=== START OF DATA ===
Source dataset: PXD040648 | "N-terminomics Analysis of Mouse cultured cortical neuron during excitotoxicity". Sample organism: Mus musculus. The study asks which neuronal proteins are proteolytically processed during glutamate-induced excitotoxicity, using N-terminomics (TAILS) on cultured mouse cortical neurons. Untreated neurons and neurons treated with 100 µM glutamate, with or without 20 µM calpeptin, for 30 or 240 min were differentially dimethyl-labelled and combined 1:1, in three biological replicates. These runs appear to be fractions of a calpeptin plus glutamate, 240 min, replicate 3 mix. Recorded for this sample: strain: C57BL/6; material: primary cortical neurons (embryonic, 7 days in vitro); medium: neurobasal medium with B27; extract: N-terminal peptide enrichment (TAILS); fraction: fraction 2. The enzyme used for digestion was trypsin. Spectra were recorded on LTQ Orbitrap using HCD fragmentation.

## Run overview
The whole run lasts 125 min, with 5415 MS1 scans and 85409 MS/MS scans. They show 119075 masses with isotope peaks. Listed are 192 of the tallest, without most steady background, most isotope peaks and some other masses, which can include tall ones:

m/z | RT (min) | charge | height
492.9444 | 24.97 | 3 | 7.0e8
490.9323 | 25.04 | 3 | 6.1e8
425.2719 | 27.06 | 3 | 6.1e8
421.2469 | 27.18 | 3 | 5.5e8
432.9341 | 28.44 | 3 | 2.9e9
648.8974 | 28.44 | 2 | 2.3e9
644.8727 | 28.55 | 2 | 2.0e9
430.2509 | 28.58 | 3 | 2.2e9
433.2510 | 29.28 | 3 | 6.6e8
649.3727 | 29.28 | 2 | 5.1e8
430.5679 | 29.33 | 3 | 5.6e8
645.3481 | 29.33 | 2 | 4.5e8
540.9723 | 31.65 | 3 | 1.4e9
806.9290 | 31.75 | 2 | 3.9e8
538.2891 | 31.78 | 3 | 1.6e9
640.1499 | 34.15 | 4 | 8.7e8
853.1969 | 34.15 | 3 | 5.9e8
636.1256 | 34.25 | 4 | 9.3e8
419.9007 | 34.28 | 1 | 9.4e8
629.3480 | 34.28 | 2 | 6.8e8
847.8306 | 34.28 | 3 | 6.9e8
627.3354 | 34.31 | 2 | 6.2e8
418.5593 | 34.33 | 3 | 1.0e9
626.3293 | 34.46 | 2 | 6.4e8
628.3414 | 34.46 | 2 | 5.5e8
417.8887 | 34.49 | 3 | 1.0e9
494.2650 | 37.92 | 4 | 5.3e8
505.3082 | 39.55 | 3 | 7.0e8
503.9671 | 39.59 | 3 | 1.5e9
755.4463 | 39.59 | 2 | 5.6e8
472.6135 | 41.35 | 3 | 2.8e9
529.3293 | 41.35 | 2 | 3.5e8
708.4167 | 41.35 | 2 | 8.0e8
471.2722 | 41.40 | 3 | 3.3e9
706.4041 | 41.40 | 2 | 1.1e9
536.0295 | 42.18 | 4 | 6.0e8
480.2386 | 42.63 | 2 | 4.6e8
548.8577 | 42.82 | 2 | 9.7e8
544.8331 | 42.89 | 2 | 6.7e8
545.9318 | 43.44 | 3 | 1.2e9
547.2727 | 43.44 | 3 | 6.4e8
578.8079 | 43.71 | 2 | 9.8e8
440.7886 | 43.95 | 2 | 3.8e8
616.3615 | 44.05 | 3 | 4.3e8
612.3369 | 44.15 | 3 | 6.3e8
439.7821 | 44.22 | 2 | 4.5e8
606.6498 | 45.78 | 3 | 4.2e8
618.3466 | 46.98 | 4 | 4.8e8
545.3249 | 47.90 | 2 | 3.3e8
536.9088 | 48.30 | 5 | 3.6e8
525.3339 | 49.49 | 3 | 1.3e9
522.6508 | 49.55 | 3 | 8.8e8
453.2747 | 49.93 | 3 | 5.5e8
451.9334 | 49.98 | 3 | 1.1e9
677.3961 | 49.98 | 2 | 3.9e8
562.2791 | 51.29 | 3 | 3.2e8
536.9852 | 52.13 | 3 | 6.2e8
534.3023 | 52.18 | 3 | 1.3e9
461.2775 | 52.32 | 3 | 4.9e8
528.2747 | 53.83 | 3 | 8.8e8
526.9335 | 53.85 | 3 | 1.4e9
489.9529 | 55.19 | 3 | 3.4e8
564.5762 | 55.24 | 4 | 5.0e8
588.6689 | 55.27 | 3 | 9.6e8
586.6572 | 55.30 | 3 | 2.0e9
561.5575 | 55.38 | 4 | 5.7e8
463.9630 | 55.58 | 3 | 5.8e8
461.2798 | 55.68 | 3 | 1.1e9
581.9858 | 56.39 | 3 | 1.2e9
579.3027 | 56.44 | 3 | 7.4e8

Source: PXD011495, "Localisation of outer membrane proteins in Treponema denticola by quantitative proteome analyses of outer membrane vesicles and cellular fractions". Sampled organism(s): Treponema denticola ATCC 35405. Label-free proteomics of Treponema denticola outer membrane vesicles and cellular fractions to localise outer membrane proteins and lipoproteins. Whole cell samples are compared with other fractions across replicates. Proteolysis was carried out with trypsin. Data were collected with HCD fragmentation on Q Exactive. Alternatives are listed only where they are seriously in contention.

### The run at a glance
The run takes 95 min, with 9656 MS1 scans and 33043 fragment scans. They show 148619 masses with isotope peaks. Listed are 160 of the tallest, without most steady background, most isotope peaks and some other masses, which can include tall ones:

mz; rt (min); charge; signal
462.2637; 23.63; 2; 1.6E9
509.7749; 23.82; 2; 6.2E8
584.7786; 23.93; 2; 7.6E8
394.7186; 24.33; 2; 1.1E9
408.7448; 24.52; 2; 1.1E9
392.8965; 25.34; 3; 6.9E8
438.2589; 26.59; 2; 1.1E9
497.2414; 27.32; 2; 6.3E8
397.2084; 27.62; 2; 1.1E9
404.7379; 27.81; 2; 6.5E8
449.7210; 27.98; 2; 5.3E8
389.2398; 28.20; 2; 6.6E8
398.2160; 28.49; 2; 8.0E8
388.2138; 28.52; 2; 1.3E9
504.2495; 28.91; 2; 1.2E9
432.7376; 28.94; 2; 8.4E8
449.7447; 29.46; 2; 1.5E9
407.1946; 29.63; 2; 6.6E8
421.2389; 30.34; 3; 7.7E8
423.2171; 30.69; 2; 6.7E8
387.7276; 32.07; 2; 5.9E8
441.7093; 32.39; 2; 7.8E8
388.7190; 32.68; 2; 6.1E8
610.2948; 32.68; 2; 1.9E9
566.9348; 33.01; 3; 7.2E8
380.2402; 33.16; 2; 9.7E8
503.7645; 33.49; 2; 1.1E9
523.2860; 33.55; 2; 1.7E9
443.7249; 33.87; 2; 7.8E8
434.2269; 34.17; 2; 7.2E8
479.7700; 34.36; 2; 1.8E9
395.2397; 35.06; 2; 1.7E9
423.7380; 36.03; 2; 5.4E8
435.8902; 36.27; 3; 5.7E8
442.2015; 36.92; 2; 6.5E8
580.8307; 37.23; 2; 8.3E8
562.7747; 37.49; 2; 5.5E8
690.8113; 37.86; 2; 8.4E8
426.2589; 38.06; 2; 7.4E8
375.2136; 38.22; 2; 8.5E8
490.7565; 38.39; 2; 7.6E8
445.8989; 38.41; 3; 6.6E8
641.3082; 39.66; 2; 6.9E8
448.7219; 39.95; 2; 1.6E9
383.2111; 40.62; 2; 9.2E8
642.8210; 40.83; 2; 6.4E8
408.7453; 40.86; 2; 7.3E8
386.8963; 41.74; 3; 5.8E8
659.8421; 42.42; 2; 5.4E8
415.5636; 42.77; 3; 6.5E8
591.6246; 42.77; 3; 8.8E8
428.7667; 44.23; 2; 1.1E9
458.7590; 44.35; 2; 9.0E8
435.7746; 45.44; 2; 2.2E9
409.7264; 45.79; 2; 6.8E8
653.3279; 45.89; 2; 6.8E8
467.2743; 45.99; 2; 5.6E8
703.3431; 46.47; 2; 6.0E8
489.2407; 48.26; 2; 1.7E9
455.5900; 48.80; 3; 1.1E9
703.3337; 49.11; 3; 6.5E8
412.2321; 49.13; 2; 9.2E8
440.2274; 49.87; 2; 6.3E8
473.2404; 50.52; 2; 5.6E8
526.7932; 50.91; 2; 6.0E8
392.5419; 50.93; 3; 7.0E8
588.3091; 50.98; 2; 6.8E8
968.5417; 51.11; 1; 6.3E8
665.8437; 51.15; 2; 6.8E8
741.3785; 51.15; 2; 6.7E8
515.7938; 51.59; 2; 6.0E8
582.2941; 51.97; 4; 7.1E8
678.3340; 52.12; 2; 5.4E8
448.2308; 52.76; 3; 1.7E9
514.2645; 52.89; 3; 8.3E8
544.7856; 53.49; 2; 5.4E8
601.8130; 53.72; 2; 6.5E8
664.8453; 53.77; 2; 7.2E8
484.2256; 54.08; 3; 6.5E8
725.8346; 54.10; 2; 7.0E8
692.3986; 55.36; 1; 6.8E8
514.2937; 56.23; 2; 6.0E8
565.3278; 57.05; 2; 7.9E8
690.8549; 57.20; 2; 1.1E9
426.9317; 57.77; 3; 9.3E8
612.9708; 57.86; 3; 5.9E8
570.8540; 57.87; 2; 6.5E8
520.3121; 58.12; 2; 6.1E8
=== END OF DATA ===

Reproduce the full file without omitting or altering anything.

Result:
Source dataset: PXD040648 | "N-terminomics Analysis of Mouse cultured cortical neuron during excitotoxicity". Sample organism: Mus musculus. The study asks which neuronal proteins are proteolytically processed during glutamate-induced excitotoxicity, using N-terminomics (TAILS) on cultured mouse cortical neurons. Untreated neurons and neurons treated with 100 µM glutamate, with or without 20 µM calpeptin, for 30 or 240 min were differentially dimethyl-labelled and combined 1:1, in three biological replicates. These runs appear to be fractions of a calpeptin plus glutamate, 240 min, replicate 3 mix. Recorded for this sample: strain: C57BL/6; material: primary cortical neurons (embryonic, 7 days in vitro); medium: neurobasal medium with B27; extract: N-terminal peptide enrichment (TAILS); fraction: fraction 2. The enzyme used for digestion was trypsin. Spectra were recorded on LTQ Orbitrap using HCD fragmentation.

## Run overview
The whole run lasts 125 min, with 5415 MS1 scans and 85409 MS/MS scans. They show 119075 masses with isotope peaks. Listed are 192 of the tallest, without most steady background, most isotope peaks and some other masses, which can include tall ones:

m/z | RT (min) | charge | height
492.9444 | 24.97 | 3 | 7.0e8
490.9323 | 25.04 | 3 | 6.1e8
425.2719 | 27.06 | 3 | 6.1e8
421.2469 | 27.18 | 3 | 5.5e8
432.9341 | 28.44 | 3 | 2.9e9
648.8974 | 28.44 | 2 | 2.3e9
644.8727 | 28.55 | 2 | 2.0e9
430.2509 | 28.58 | 3 | 2.2e9
433.2510 | 29.28 | 3 | 6.6e8
649.3727 | 29.28 | 2 | 5.1e8
430.5679 | 29.33 | 3 | 5.6e8
645.3481 | 29.33 | 2 | 4.5e8
540.9723 | 31.65 | 3 | 1.4e9
806.9290 | 31.75 | 2 | 3.9e8
538.2891 | 31.78 | 3 | 1.6e9
640.1499 | 34.15 | 4 | 8.7e8
853.1969 | 34.15 | 3 | 5.9e8
636.1256 | 34.25 | 4 | 9.3e8
419.9007 | 34.28 | 1 | 9.4e8
629.3480 | 34.28 | 2 | 6.8e8
847.8306 | 34.28 | 3 | 6.9e8
627.3354 | 34.31 | 2 | 6.2e8
418.5593 | 34.33 | 3 | 1.0e9
626.3293 | 34.46 | 2 | 6.4e8
628.3414 | 34.46 | 2 | 5.5e8
417.8887 | 34.49 | 3 | 1.0e9
494.2650 | 37.92 | 4 | 5.3e8
505.3082 | 39.55 | 3 | 7.0e8
503.9671 | 39.59 | 3 | 1.5e9
755.4463 | 39.59 | 2 | 5.6e8
472.6135 | 41.35 | 3 | 2.8e9
529.3293 | 41.35 | 2 | 3.5e8
708.4167 | 41.35 | 2 | 8.0e8
471.2722 | 41.40 | 3 | 3.3e9
706.4041 | 41.40 | 2 | 1.1e9
536.0295 | 42.18 | 4 | 6.0e8
480.2386 | 42.63 | 2 | 4.6e8
548.8577 | 42.82 | 2 | 9.7e8
544.8331 | 42.89 | 2 | 6.7e8
545.9318 | 43.44 | 3 | 1.2e9
547.2727 | 43.44 | 3 | 6.4e8
578.8079 | 43.71 | 2 | 9.8e8
440.7886 | 43.95 | 2 | 3.8e8
616.3615 | 44.05 | 3 | 4.3e8
612.3369 | 44.15 | 3 | 6.3e8
439.7821 | 44.22 | 2 | 4.5e8
606.6498 | 45.78 | 3 | 4.2e8
618.3466 | 46.98 | 4 | 4.8e8
545.3249 | 47.90 | 2 | 3.3e8
536.9088 | 48.30 | 5 | 3.6e8
525.3339 | 49.49 | 3 | 1.3e9
522.6508 | 49.55 | 3 | 8.8e8
453.2747 | 49.93 | 3 | 5.5e8
451.9334 | 49.98 | 3 | 1.1e9
677.3961 | 49.98 | 2 | 3.9e8
562.2791 | 51.29 | 3 | 3.2e8
536.9852 | 52.13 | 3 | 6.2e8
534.3023 | 52.18 | 3 | 1.3e9
461.2775 | 52.32 | 3 | 4.9e8
528.2747 | 53.83 | 3 | 8.8e8
526.9335 | 53.85 | 3 | 1.4e9
489.9529 | 55.19 | 3 | 3.4e8
564.5762 | 55.24 | 4 | 5.0e8
588.6689 | 55.27 | 3 | 9.6e8
586.6572 | 55.30 | 3 | 2.0e9
561.5575 | 55.38 | 4 | 5.7e8
463.9630 | 55.58 | 3 | 5.8e8
461.2798 | 55.68 | 3 | 1.1e9
581.9858 | 56.39 | 3 | 1.2e9
579.3027 | 56.44 | 3 | 7.4e8

Source: PXD011495, "Localisation of outer membrane proteins in Treponema denticola by quantitative proteome analyses of outer membrane vesicles and cellular fractions". Sampled organism(s): Treponema denticola ATCC 35405. Label-free proteomics of Treponema denticola outer membrane vesicles and cellular fractions to localise outer membrane proteins and lipoproteins. Whole cell samples are compared with other fractions across replicates. Proteolysis was carried out with trypsin. Data were collected with HCD fragmentation on Q Exactive. Alternatives are listed only where they are seriously in contention.

### The run at a glance
The run takes 95 min, with 9656 MS1 scans and 33043 fragment scans. They show 148619 masses with isotope peaks. Listed are 160 of the tallest, without most steady background, most isotope peaks and some other masses, which can include tall ones:

mz; rt (min); charge; signal
462.2637; 23.63; 2; 1.6E9
509.7749; 23.82; 2; 6.2E8
584.7786; 23.93; 2; 7.6E8
394.7186; 24.33; 2; 1.1E9
408.7448; 24.52; 2; 1.1E9
392.8965; 25.34; 3; 6.9E8
438.2589; 26.59; 2; 1.1E9
497.2414; 27.32; 2; 6.3E8
397.2084; 27.62; 2; 1.1E9
404.7379; 27.81; 2; 6.5E8
449.7210; 27.98; 2; 5.3E8
389.2398; 28.20; 2; 6.6E8
398.2160; 28.49; 2; 8.0E8
388.2138; 28.52; 2; 1.3E9
504.2495; 28.91; 2; 1.2E9
432.7376; 28.94; 2; 8.4E8
449.7447; 29.46; 2; 1.5E9
407.1946; 29.63; 2; 6.6E8
421.2389; 30.34; 3; 7.7E8
423.2171; 30.69; 2; 6.7E8
387.7276; 32.07; 2; 5.9E8
441.7093; 32.39; 2; 7.8E8
388.7190; 32.68; 2; 6.1E8
610.2948; 32.68; 2; 1.9E9
566.9348; 33.01; 3; 7.2E8
380.2402; 33.16; 2; 9.7E8
503.7645; 33.49; 2; 1.1E9
523.2860; 33.55; 2; 1.7E9
443.7249; 33.87; 2; 7.8E8
434.2269; 34.17; 2; 7.2E8
479.7700; 34.36; 2; 1.8E9
395.2397; 35.06; 2; 1.7E9
423.7380; 36.03; 2; 5.4E8
435.8902; 36.27; 3; 5.7E8
442.2015; 36.92; 2; 6.5E8
580.8307; 37.23; 2; 8.3E8
562.7747; 37.49; 2; 5.5E8
690.8113; 37.86; 2; 8.4E8
426.2589; 38.06; 2; 7.4E8
375.2136; 38.22; 2; 8.5E8
490.7565; 38.39; 2; 7.6E8
445.8989; 38.41; 3; 6.6E8
641.3082; 39.66; 2; 6.9E8
448.7219; 39.95; 2; 1.6E9
383.2111; 40.62; 2; 9.2E8
642.8210; 40.83; 2; 6.4E8
408.7453; 40.86; 2; 7.3E8
386.8963; 41.74; 3; 5.8E8
659.8421; 42.42; 2; 5.4E8
415.5636; 42.77; 3; 6.5E8
591.6246; 42.77; 3; 8.8E8
428.7667; 44.23; 2; 1.1E9
458.7590; 44.35; 2; 9.0E8
435.7746; 45.44; 2; 2.2E9
409.7264; 45.79; 2; 6.8E8
653.3279; 45.89; 2; 6.8E8
467.2743; 45.99; 2; 5.6E8
703.3431; 46.47; 2; 6.0E8
489.2407; 48.26; 2; 1.7E9
455.5900; 48.80; 3; 1.1E9
703.3337; 49.11; 3; 6.5E8
412.2321; 49.13; 2; 9.2E8
440.2274; 49.87; 2; 6.3E8
473.2404; 50.52; 2; 5.6E8
526.7932; 50.91; 2; 6.0E8
392.5419; 50.93; 3; 7.0E8
588.3091; 50.98; 2; 6.8E8
968.5417; 51.11; 1; 6.3E8
665.8437; 51.15; 2; 6.8E8
741.3785; 51.15; 2; 6.7E8
515.7938; 51.59; 2; 6.0E8
582.2941; 51.97; 4; 7.1E8
678.3340; 52.12; 2; 5.4E8
448.2308; 52.76; 3; 1.7E9
514.2645; 52.89; 3; 8.3E8
544.7856; 53.49; 2; 5.4E8
601.8130; 53.72; 2; 6.5E8
664.8453; 53.77; 2; 7.2E8
484.2256; 54.08; 3; 6.5E8
725.8346; 54.10; 2; 7.0E8
692.3986; 55.36; 1; 6.8E8
514.2937; 56.23; 2; 6.0E8
565.3278; 57.05; 2; 7.9E8
690.8549; 57.20; 2; 1.1E9
426.9317; 57.77; 3; 9.3E8
612.9708; 57.86; 3; 5.9E8
570.8540; 57.87; 2; 6.5E8
520.3121; 58.12; 2; 6.1E8